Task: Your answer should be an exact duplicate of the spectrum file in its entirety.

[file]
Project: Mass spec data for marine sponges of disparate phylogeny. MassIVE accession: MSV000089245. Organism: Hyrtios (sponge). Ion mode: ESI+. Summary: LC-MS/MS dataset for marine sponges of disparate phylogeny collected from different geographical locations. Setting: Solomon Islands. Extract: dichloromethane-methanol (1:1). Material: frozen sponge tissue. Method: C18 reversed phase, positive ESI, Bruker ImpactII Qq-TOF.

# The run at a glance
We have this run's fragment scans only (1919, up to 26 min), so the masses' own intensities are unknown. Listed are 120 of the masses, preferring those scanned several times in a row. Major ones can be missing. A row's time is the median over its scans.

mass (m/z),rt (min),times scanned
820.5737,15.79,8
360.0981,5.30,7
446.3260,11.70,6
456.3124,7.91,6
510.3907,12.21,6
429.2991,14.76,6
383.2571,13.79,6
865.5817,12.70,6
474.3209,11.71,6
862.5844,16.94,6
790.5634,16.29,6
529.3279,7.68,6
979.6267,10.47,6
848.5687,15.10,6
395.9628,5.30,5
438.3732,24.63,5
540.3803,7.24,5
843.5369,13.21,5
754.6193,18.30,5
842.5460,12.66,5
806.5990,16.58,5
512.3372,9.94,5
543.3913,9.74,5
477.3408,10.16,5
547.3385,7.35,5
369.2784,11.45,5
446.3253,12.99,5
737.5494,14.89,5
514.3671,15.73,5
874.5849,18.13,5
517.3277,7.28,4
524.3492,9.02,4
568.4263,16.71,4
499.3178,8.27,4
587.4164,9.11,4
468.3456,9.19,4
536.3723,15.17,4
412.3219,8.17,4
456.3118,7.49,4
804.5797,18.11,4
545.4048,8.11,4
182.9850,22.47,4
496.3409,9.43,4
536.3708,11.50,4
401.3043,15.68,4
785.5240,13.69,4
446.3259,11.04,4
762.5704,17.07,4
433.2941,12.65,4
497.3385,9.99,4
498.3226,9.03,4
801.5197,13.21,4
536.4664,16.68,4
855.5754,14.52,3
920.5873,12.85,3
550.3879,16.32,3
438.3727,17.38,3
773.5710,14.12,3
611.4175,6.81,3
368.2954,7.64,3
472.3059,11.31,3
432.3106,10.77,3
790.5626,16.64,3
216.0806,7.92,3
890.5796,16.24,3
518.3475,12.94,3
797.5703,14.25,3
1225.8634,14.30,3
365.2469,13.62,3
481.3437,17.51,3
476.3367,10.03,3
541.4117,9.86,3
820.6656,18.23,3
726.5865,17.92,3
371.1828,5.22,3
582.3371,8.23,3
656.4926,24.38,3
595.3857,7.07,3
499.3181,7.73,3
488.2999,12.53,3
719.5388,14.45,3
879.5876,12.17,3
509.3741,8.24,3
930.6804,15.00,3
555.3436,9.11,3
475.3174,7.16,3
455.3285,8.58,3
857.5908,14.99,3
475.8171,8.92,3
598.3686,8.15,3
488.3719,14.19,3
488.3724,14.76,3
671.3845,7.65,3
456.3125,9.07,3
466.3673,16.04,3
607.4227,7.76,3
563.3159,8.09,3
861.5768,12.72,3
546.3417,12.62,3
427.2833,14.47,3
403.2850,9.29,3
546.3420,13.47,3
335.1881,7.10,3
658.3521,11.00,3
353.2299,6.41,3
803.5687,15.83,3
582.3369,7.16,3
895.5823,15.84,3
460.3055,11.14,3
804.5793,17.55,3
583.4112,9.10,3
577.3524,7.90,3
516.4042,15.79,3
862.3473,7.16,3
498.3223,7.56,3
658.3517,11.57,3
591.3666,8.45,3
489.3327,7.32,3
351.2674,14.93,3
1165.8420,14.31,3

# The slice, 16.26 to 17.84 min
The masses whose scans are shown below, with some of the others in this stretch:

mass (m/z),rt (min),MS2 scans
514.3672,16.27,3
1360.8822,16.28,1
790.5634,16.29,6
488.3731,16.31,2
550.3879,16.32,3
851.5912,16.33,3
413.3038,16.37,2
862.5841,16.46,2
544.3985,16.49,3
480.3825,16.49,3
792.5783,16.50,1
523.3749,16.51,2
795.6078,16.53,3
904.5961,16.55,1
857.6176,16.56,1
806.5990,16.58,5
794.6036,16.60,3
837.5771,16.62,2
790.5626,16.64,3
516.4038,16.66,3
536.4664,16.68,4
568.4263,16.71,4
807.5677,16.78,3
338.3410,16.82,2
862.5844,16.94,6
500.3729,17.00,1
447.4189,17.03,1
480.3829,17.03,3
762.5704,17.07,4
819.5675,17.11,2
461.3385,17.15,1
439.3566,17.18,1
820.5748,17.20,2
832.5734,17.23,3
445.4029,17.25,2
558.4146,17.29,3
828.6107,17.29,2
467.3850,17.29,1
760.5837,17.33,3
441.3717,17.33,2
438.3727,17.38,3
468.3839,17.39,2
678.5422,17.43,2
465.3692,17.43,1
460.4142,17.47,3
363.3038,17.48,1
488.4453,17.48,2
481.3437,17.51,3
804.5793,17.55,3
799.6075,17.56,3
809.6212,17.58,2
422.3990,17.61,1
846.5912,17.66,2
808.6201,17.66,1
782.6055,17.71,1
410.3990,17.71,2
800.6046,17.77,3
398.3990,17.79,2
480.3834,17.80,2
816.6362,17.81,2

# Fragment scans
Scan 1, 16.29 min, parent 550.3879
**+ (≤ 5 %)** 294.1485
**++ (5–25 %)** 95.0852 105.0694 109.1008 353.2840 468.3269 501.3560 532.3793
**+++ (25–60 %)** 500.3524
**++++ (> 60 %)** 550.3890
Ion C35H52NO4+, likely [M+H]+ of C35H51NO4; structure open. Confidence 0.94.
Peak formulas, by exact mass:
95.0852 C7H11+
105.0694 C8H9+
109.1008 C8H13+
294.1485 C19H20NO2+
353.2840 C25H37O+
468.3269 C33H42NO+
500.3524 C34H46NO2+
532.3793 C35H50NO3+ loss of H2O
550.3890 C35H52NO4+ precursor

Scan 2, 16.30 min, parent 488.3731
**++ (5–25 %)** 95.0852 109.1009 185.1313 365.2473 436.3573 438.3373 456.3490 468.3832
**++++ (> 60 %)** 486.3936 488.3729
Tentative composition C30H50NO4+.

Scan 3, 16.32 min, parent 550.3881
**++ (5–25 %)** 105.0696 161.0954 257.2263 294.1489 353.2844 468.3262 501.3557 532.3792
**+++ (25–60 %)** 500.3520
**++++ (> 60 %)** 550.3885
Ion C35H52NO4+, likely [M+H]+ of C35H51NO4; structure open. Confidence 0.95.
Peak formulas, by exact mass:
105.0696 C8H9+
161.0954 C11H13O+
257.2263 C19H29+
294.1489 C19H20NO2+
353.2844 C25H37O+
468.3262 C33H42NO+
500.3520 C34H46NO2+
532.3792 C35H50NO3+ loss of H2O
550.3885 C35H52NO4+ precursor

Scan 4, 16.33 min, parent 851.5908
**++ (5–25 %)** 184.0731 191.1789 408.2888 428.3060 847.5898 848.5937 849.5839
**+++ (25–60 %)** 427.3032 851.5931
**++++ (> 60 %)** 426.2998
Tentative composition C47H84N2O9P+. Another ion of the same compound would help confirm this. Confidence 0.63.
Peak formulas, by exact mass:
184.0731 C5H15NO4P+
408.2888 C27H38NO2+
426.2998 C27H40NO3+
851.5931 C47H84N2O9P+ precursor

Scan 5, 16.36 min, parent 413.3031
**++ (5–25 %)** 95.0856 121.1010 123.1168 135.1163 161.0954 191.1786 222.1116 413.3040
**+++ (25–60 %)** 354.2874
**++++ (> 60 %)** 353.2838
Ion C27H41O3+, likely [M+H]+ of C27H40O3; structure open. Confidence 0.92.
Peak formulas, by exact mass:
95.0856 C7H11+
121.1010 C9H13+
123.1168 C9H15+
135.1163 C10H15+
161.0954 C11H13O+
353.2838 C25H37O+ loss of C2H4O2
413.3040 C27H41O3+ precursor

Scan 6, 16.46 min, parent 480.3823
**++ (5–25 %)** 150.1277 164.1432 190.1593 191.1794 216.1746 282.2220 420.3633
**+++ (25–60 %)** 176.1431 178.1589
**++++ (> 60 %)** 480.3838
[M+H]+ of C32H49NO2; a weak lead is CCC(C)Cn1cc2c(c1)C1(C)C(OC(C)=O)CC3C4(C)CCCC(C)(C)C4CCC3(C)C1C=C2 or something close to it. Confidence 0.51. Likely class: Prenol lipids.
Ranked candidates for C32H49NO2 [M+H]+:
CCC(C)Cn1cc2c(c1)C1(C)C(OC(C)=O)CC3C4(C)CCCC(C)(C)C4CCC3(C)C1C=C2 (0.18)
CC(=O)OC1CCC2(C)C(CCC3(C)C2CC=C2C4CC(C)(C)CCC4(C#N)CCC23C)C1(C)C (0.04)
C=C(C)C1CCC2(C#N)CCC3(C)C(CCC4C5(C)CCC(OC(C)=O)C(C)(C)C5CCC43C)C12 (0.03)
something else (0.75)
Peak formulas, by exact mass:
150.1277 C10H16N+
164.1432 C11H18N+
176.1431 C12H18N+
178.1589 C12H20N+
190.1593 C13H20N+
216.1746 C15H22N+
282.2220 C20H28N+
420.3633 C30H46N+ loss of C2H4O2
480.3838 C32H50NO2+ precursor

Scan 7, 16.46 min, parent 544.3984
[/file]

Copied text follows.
Project: Mass spec data for marine sponges of disparate phylogeny. MassIVE accession: MSV000089245. Organism: Hyrtios (sponge). Ion mode: ESI+. Summary: LC-MS/MS dataset for marine sponges of disparate phylogeny collected from different geographical locations. Setting: Solomon Islands. Extract: dichloromethane-methanol (1:1). Material: frozen sponge tissue. Method: C18 reversed phase, positive ESI, Bruker ImpactII Qq-TOF.

# The run at a glance
We have this run's fragment scans only (1919, up to 26 min), so the masses' own intensities are unknown. Listed are 120 of the masses, preferring those scanned several times in a row. Major ones can be missing. A row's time is the median over its scans.

mass (m/z),rt (min),times scanned
820.5737,15.79,8
360.0981,5.30,7
446.3260,11.70,6
456.3124,7.91,6
510.3907,12.21,6
429.2991,14.76,6
383.2571,13.79,6
865.5817,12.70,6
474.3209,11.71,6
862.5844,16.94,6
790.5634,16.29,6
529.3279,7.68,6
979.6267,10.47,6
848.5687,15.10,6
395.9628,5.30,5
438.3732,24.63,5
540.3803,7.24,5
843.5369,13.21,5
754.6193,18.30,5
842.5460,12.66,5
806.5990,16.58,5
512.3372,9.94,5
543.3913,9.74,5
477.3408,10.16,5
547.3385,7.35,5
369.2784,11.45,5
446.3253,12.99,5
737.5494,14.89,5
514.3671,15.73,5
874.5849,18.13,5
517.3277,7.28,4
524.3492,9.02,4
568.4263,16.71,4
499.3178,8.27,4
587.4164,9.11,4
468.3456,9.19,4
536.3723,15.17,4
412.3219,8.17,4
456.3118,7.49,4
804.5797,18.11,4
545.4048,8.11,4
182.9850,22.47,4
496.3409,9.43,4
536.3708,11.50,4
401.3043,15.68,4
785.5240,13.69,4
446.3259,11.04,4
762.5704,17.07,4
433.2941,12.65,4
497.3385,9.99,4
498.3226,9.03,4
801.5197,13.21,4
536.4664,16.68,4
855.5754,14.52,3
920.5873,12.85,3
550.3879,16.32,3
438.3727,17.38,3
773.5710,14.12,3
611.4175,6.81,3
368.2954,7.64,3
472.3059,11.31,3
432.3106,10.77,3
790.5626,16.64,3
216.0806,7.92,3
890.5796,16.24,3
518.3475,12.94,3
797.5703,14.25,3
1225.8634,14.30,3
365.2469,13.62,3
481.3437,17.51,3
476.3367,10.03,3
541.4117,9.86,3
820.6656,18.23,3
726.5865,17.92,3
371.1828,5.22,3
582.3371,8.23,3
656.4926,24.38,3
595.3857,7.07,3
499.3181,7.73,3
488.2999,12.53,3
719.5388,14.45,3
879.5876,12.17,3
509.3741,8.24,3
930.6804,15.00,3
555.3436,9.11,3
475.3174,7.16,3
455.3285,8.58,3
857.5908,14.99,3
475.8171,8.92,3
598.3686,8.15,3
488.3719,14.19,3
488.3724,14.76,3
671.3845,7.65,3
456.3125,9.07,3
466.3673,16.04,3
607.4227,7.76,3
563.3159,8.09,3
861.5768,12.72,3
546.3417,12.62,3
427.2833,14.47,3
403.2850,9.29,3
546.3420,13.47,3
335.1881,7.10,3
658.3521,11.00,3
353.2299,6.41,3
803.5687,15.83,3
582.3369,7.16,3
895.5823,15.84,3
460.3055,11.14,3
804.5793,17.55,3
583.4112,9.10,3
577.3524,7.90,3
516.4042,15.79,3
862.3473,7.16,3
498.3223,7.56,3
658.3517,11.57,3
591.3666,8.45,3
489.3327,7.32,3
351.2674,14.93,3
1165.8420,14.31,3

# The slice, 16.26 to 17.84 min
The masses whose scans are shown below, with some of the others in this stretch:

mass (m/z),rt (min),MS2 scans
514.3672,16.27,3
1360.8822,16.28,1
790.5634,16.29,6
488.3731,16.31,2
550.3879,16.32,3
851.5912,16.33,3
413.3038,16.37,2
862.5841,16.46,2
544.3985,16.49,3
480.3825,16.49,3
792.5783,16.50,1
523.3749,16.51,2
795.6078,16.53,3
904.5961,16.55,1
857.6176,16.56,1
806.5990,16.58,5
794.6036,16.60,3
837.5771,16.62,2
790.5626,16.64,3
516.4038,16.66,3
536.4664,16.68,4
568.4263,16.71,4
807.5677,16.78,3
338.3410,16.82,2
862.5844,16.94,6
500.3729,17.00,1
447.4189,17.03,1
480.3829,17.03,3
762.5704,17.07,4
819.5675,17.11,2
461.3385,17.15,1
439.3566,17.18,1
820.5748,17.20,2
832.5734,17.23,3
445.4029,17.25,2
558.4146,17.29,3
828.6107,17.29,2
467.3850,17.29,1
760.5837,17.33,3
441.3717,17.33,2
438.3727,17.38,3
468.3839,17.39,2
678.5422,17.43,2
465.3692,17.43,1
460.4142,17.47,3
363.3038,17.48,1
488.4453,17.48,2
481.3437,17.51,3
804.5793,17.55,3
799.6075,17.56,3
809.6212,17.58,2
422.3990,17.61,1
846.5912,17.66,2
808.6201,17.66,1
782.6055,17.71,1
410.3990,17.71,2
800.6046,17.77,3
398.3990,17.79,2
480.3834,17.80,2
816.6362,17.81,2

# Fragment scans
Scan 1, 16.29 min, parent 550.3879
**+ (≤ 5 %)** 294.1485
**++ (5–25 %)** 95.0852 105.0694 109.1008 353.2840 468.3269 501.3560 532.3793
**+++ (25–60 %)** 500.3524
**++++ (> 60 %)** 550.3890
Ion C35H52NO4+, likely [M+H]+ of C35H51NO4; structure open. Confidence 0.94.
Peak formulas, by exact mass:
95.0852 C7H11+
105.0694 C8H9+
109.1008 C8H13+
294.1485 C19H20NO2+
353.2840 C25H37O+
468.3269 C33H42NO+
500.3524 C34H46NO2+
532.3793 C35H50NO3+ loss of H2O
550.3890 C35H52NO4+ precursor

Scan 2, 16.30 min, parent 488.3731
**++ (5–25 %)** 95.0852 109.1009 185.1313 365.2473 436.3573 438.3373 456.3490 468.3832
**++++ (> 60 %)** 486.3936 488.3729
Tentative composition C30H50NO4+.

Scan 3, 16.32 min, parent 550.3881
**++ (5–25 %)** 105.0696 161.0954 257.2263 294.1489 353.2844 468.3262 501.3557 532.3792
**+++ (25–60 %)** 500.3520
**++++ (> 60 %)** 550.3885
Ion C35H52NO4+, likely [M+H]+ of C35H51NO4; structure open. Confidence 0.95.
Peak formulas, by exact mass:
105.0696 C8H9+
161.0954 C11H13O+
257.2263 C19H29+
294.1489 C19H20NO2+
353.2844 C25H37O+
468.3262 C33H42NO+
500.3520 C34H46NO2+
532.3792 C35H50NO3+ loss of H2O
550.3885 C35H52NO4+ precursor

Scan 4, 16.33 min, parent 851.5908
**++ (5–25 %)** 184.0731 191.1789 408.2888 428.3060 847.5898 848.5937 849.5839
**+++ (25–60 %)** 427.3032 851.5931
**++++ (> 60 %)** 426.2998
Tentative composition C47H84N2O9P+. Another ion of the same compound would help confirm this. Confidence 0.63.
Peak formulas, by exact mass:
184.0731 C5H15NO4P+
408.2888 C27H38NO2+
426.2998 C27H40NO3+
851.5931 C47H84N2O9P+ precursor

Scan 5, 16.36 min, parent 413.3031
**++ (5–25 %)** 95.0856 121.1010 123.1168 135.1163 161.0954 191.1786 222.1116 413.3040
**+++ (25–60 %)** 354.2874
**++++ (> 60 %)** 353.2838
Ion C27H41O3+, likely [M+H]+ of C27H40O3; structure open. Confidence 0.92.
Peak formulas, by exact mass:
95.0856 C7H11+
121.1010 C9H13+
123.1168 C9H15+
135.1163 C10H15+
161.0954 C11H13O+
353.2838 C25H37O+ loss of C2H4O2
413.3040 C27H41O3+ precursor

Scan 6, 16.46 min, parent 480.3823
**++ (5–25 %)** 150.1277 164.1432 190.1593 191.1794 216.1746 282.2220 420.3633
**+++ (25–60 %)** 176.1431 178.1589
**++++ (> 60 %)** 480.3838
[M+H]+ of C32H49NO2; a weak lead is CCC(C)Cn1cc2c(c1)C1(C)C(OC(C)=O)CC3C4(C)CCCC(C)(C)C4CCC3(C)C1C=C2 or something close to it. Confidence 0.51. Likely class: Prenol lipids.
Ranked candidates for C32H49NO2 [M+H]+:
CCC(C)Cn1cc2c(c1)C1(C)C(OC(C)=O)CC3C4(C)CCCC(C)(C)C4CCC3(C)C1C=C2 (0.18)
CC(=O)OC1CCC2(C)C(CCC3(C)C2CC=C2C4CC(C)(C)CCC4(C#N)CCC23C)C1(C)C (0.04)
C=C(C)C1CCC2(C#N)CCC3(C)C(CCC4C5(C)CCC(OC(C)=O)C(C)(C)C5CCC43C)C12 (0.03)
something else (0.75)
Peak formulas, by exact mass:
150.1277 C10H16N+
164.1432 C11H18N+
176.1431 C12H18N+
178.1589 C12H20N+
190.1593 C13H20N+
216.1746 C15H22N+
282.2220 C20H28N+
420.3633 C30H46N+ loss of C2H4O2
480.3838 C32H50NO2+ precursor

Scan 7, 16.46 min, parent 544.3984